The Hunky Dory director reveals what inspired him to make a Welsh glam rock musical.
Marc Evans grew up in south Wales in the 1970s, so he didn’t have to look far for inspiration for Hunky Dory, his coming-of-age film that aims to do for the area what American Graffiti did for Modesto, or Dazed and Confused did for Austin.
His previous films have included horror thrillers with big-name stars, a documentary about a Black Panther activist on death row, and dramas set in his homeland. This is his first foray into musicals, and he learned a thing or two along the way, as LWLies found out recently when we sat down with the director.
LWLies: How was it shooting on location in Wales?
Evans: I looked forward to doing it so much; it was such a passion project, and it was actually slightly hellish. We didn’t have enough time, and we didn’t have enough money. It’s a constant gripe of British filmmakers. Then there’s the whole weather thing. We just kept chasing the weather around south Wales, trying to reschedule around the weather. The core of the film is the music; that was the bit you had to get right. So that was kind of okay; we didn’t have quite enough time to shoot it. That was in the school hall. But it was kind of a tough shoot actually. The thing that made it fun is Minnie and the kids, because the kids had a ball. It was definitely a parallel experience: they were living the life of that film, which is exactly what they should do, and we were fretting about how we were going to get it shot, and the fact that it was raining for a third day in succession.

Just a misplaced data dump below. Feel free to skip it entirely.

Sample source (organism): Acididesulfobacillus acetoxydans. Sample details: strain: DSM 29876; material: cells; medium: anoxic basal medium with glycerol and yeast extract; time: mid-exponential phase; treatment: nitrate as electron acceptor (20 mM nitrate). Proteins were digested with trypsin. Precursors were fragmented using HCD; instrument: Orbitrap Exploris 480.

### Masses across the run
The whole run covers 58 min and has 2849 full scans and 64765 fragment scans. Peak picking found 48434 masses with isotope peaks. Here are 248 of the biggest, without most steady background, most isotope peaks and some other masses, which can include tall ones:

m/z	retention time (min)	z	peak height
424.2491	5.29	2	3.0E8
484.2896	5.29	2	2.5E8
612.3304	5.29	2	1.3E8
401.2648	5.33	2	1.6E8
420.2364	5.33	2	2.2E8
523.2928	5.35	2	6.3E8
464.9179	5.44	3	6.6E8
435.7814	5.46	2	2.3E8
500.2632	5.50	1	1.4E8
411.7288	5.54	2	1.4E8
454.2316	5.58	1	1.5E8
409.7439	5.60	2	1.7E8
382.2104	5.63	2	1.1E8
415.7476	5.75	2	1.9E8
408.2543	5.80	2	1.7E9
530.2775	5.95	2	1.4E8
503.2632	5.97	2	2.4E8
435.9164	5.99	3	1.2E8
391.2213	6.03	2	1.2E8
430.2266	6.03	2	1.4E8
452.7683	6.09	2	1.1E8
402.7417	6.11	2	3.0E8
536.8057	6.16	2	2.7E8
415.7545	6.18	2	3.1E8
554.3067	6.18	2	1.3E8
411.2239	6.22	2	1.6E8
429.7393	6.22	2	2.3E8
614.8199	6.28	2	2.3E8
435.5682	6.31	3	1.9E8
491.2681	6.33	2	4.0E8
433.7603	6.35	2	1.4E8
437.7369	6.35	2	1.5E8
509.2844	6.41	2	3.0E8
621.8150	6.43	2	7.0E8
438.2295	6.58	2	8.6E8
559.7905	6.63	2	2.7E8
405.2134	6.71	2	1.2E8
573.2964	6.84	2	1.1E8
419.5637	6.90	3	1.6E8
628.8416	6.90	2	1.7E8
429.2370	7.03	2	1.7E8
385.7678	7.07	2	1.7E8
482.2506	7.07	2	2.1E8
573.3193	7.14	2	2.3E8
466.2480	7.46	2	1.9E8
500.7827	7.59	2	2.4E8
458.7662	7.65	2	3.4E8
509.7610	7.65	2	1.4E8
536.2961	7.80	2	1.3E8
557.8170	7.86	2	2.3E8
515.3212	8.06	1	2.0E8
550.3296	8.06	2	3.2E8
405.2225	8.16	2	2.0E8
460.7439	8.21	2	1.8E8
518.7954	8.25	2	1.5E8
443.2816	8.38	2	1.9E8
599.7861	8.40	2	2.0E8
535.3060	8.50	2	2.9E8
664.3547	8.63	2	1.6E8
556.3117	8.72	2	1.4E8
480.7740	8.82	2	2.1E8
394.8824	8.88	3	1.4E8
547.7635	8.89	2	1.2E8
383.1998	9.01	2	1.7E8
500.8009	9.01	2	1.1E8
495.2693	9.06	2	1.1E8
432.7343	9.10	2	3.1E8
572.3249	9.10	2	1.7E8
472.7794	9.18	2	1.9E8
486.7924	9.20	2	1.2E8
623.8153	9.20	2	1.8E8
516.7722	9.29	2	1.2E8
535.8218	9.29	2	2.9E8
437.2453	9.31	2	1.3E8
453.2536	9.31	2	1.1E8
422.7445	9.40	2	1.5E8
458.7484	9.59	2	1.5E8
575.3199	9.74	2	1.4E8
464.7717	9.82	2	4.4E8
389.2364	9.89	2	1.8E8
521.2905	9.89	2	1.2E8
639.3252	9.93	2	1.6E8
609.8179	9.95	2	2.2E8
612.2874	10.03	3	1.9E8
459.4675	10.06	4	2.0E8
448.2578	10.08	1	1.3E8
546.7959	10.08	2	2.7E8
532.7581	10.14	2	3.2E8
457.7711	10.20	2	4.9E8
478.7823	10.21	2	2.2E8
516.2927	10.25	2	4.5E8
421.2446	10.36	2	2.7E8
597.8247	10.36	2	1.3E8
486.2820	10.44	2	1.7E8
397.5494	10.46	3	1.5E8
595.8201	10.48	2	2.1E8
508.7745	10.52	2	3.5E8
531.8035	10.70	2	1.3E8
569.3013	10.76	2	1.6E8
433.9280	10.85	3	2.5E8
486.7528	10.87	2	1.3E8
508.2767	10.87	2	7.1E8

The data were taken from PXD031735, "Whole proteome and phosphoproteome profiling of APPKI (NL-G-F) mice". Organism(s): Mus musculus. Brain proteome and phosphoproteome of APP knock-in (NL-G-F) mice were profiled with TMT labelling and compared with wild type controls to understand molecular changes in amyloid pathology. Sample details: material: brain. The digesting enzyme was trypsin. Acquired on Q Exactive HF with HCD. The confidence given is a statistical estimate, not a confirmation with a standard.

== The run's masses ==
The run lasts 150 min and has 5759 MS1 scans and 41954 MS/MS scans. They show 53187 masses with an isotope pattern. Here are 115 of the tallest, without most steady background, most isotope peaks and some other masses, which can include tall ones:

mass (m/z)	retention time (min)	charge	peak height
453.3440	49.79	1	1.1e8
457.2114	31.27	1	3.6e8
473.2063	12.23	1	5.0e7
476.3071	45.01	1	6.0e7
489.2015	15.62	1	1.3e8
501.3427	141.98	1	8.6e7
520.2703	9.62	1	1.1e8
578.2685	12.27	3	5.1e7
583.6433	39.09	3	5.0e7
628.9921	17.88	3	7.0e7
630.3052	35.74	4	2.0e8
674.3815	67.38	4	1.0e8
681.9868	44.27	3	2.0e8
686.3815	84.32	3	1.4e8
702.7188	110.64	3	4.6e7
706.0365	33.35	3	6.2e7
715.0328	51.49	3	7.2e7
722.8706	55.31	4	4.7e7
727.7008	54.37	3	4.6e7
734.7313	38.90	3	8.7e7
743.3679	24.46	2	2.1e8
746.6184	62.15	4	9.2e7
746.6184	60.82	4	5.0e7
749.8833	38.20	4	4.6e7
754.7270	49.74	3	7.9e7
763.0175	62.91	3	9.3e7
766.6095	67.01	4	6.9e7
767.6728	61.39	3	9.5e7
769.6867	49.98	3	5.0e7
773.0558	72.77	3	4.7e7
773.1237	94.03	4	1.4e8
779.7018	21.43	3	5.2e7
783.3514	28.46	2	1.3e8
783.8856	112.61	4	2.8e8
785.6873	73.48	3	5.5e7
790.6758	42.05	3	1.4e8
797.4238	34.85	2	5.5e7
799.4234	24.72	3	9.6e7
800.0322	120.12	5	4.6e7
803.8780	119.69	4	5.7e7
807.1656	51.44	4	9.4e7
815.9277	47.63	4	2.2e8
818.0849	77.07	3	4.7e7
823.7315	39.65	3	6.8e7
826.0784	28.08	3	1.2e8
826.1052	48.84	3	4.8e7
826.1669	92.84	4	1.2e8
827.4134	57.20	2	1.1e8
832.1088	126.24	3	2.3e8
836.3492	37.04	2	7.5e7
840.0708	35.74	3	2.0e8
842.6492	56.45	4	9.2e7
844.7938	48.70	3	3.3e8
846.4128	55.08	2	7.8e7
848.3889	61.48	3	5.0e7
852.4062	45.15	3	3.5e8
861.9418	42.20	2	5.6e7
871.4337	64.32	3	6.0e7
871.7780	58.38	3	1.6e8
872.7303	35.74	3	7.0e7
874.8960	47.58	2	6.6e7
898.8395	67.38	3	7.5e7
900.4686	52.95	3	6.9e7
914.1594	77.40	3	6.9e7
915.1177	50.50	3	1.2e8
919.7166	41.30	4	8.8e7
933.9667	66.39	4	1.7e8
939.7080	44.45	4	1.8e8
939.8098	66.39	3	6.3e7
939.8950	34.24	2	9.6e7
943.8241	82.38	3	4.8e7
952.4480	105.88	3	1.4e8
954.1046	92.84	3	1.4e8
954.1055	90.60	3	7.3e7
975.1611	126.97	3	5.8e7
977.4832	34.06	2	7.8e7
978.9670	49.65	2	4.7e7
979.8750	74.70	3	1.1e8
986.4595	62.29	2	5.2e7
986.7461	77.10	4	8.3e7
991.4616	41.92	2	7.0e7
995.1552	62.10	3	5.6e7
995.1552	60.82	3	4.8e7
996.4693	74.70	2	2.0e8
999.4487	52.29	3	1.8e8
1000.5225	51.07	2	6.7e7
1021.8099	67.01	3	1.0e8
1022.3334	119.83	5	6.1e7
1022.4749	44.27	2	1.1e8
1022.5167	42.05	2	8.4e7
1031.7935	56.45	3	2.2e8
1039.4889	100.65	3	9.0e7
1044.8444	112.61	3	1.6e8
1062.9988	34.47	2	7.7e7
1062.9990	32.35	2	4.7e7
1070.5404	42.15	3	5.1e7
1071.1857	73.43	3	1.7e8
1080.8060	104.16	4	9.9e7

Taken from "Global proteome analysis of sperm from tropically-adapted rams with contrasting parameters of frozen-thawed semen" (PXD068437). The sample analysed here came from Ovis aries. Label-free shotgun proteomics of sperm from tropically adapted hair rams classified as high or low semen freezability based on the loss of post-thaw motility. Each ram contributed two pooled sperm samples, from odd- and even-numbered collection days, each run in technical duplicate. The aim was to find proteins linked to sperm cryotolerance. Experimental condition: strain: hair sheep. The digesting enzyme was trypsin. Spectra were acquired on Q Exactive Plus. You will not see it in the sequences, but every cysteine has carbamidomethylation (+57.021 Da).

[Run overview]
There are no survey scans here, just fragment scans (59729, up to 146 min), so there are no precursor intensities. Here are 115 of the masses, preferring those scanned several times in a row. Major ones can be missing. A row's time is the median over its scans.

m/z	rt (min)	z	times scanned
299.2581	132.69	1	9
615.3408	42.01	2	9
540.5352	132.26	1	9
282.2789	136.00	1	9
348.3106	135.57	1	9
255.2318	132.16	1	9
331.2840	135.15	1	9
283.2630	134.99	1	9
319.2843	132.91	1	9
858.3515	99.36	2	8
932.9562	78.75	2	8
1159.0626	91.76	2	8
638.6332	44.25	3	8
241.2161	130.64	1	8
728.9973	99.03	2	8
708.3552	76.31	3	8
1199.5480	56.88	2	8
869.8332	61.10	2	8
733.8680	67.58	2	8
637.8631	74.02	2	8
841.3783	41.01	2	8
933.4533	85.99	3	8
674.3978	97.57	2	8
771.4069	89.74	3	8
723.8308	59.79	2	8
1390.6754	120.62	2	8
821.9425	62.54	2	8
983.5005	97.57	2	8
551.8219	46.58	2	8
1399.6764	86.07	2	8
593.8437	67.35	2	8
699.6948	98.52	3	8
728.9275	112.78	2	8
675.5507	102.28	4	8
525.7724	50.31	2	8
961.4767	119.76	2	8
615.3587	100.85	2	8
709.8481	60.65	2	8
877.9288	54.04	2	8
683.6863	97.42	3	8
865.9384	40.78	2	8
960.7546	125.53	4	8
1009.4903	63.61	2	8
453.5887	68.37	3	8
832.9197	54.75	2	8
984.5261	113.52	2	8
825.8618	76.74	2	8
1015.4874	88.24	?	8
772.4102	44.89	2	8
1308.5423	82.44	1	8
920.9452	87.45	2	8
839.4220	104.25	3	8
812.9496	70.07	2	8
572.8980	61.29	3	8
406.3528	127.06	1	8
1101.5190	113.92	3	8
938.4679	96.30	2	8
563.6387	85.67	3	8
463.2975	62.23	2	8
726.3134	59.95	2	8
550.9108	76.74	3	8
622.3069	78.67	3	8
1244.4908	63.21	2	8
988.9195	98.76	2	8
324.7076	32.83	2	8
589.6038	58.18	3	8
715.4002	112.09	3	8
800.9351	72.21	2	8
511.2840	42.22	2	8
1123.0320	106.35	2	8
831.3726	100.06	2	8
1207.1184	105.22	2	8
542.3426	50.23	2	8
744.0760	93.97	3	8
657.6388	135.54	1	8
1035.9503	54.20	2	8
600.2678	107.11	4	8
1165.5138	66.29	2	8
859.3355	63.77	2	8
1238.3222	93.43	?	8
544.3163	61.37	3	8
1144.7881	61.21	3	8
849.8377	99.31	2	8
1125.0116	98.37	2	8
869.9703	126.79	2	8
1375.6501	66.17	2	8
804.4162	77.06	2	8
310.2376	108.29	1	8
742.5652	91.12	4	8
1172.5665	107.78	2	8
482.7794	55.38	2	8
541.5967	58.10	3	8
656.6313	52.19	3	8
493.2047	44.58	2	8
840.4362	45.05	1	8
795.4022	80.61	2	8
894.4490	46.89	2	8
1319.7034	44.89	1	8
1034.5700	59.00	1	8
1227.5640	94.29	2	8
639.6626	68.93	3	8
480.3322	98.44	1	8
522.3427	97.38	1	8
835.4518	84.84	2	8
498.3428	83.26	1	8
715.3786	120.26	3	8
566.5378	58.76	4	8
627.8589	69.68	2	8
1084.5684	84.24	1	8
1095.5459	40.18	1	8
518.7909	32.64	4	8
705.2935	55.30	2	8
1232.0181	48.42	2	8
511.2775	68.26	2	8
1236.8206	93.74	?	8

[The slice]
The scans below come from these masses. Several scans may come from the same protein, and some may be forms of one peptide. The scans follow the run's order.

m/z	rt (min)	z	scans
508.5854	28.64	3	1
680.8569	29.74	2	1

Setting it during a heatwave must have been tricky.
It was a nightmare! We should have known better. We should have had more time. It’s not a whinge but it’s the plight of the British film, you just have to go for it. It’s always a bit too ambitious. So you have this terrible days when you just – like the day at the lido – when you’re just shooting half a day, because half the day’s in cloud, and we said we don’t want to shoot in cloud, because you’ve already given up on the film if you do that. I loved the kids and I loved working with Minnie and I loved the music, so there was plenty to enjoy. But there was a lot of pressure we put on ourselves.
Does it mean a lot to you, working locally?
It does. I love working in Wales. It’s that thing about becoming older and hoping that you can start talking about your own experiences and bringing work to where you’re from. I always admired directors like Neil Jordan who seemed to find their stories from their background and from Irish texture, and there’s not many films coming out of Wales, so there’s a part of me that would really like to do that. But there’s also a part of you as a filmmaker that wants to take you into areas that you don’t know about, so the next film we’re trying to do is about the Wigan Casino, you know, Northern Soul, which is not part of my particular locality or background, so there’s two sides of your brain, really. One is wanting to come home, as a filmmaker and one is still really wanting to explore the things you don’t know about.
Why a Welsh glam rock musical?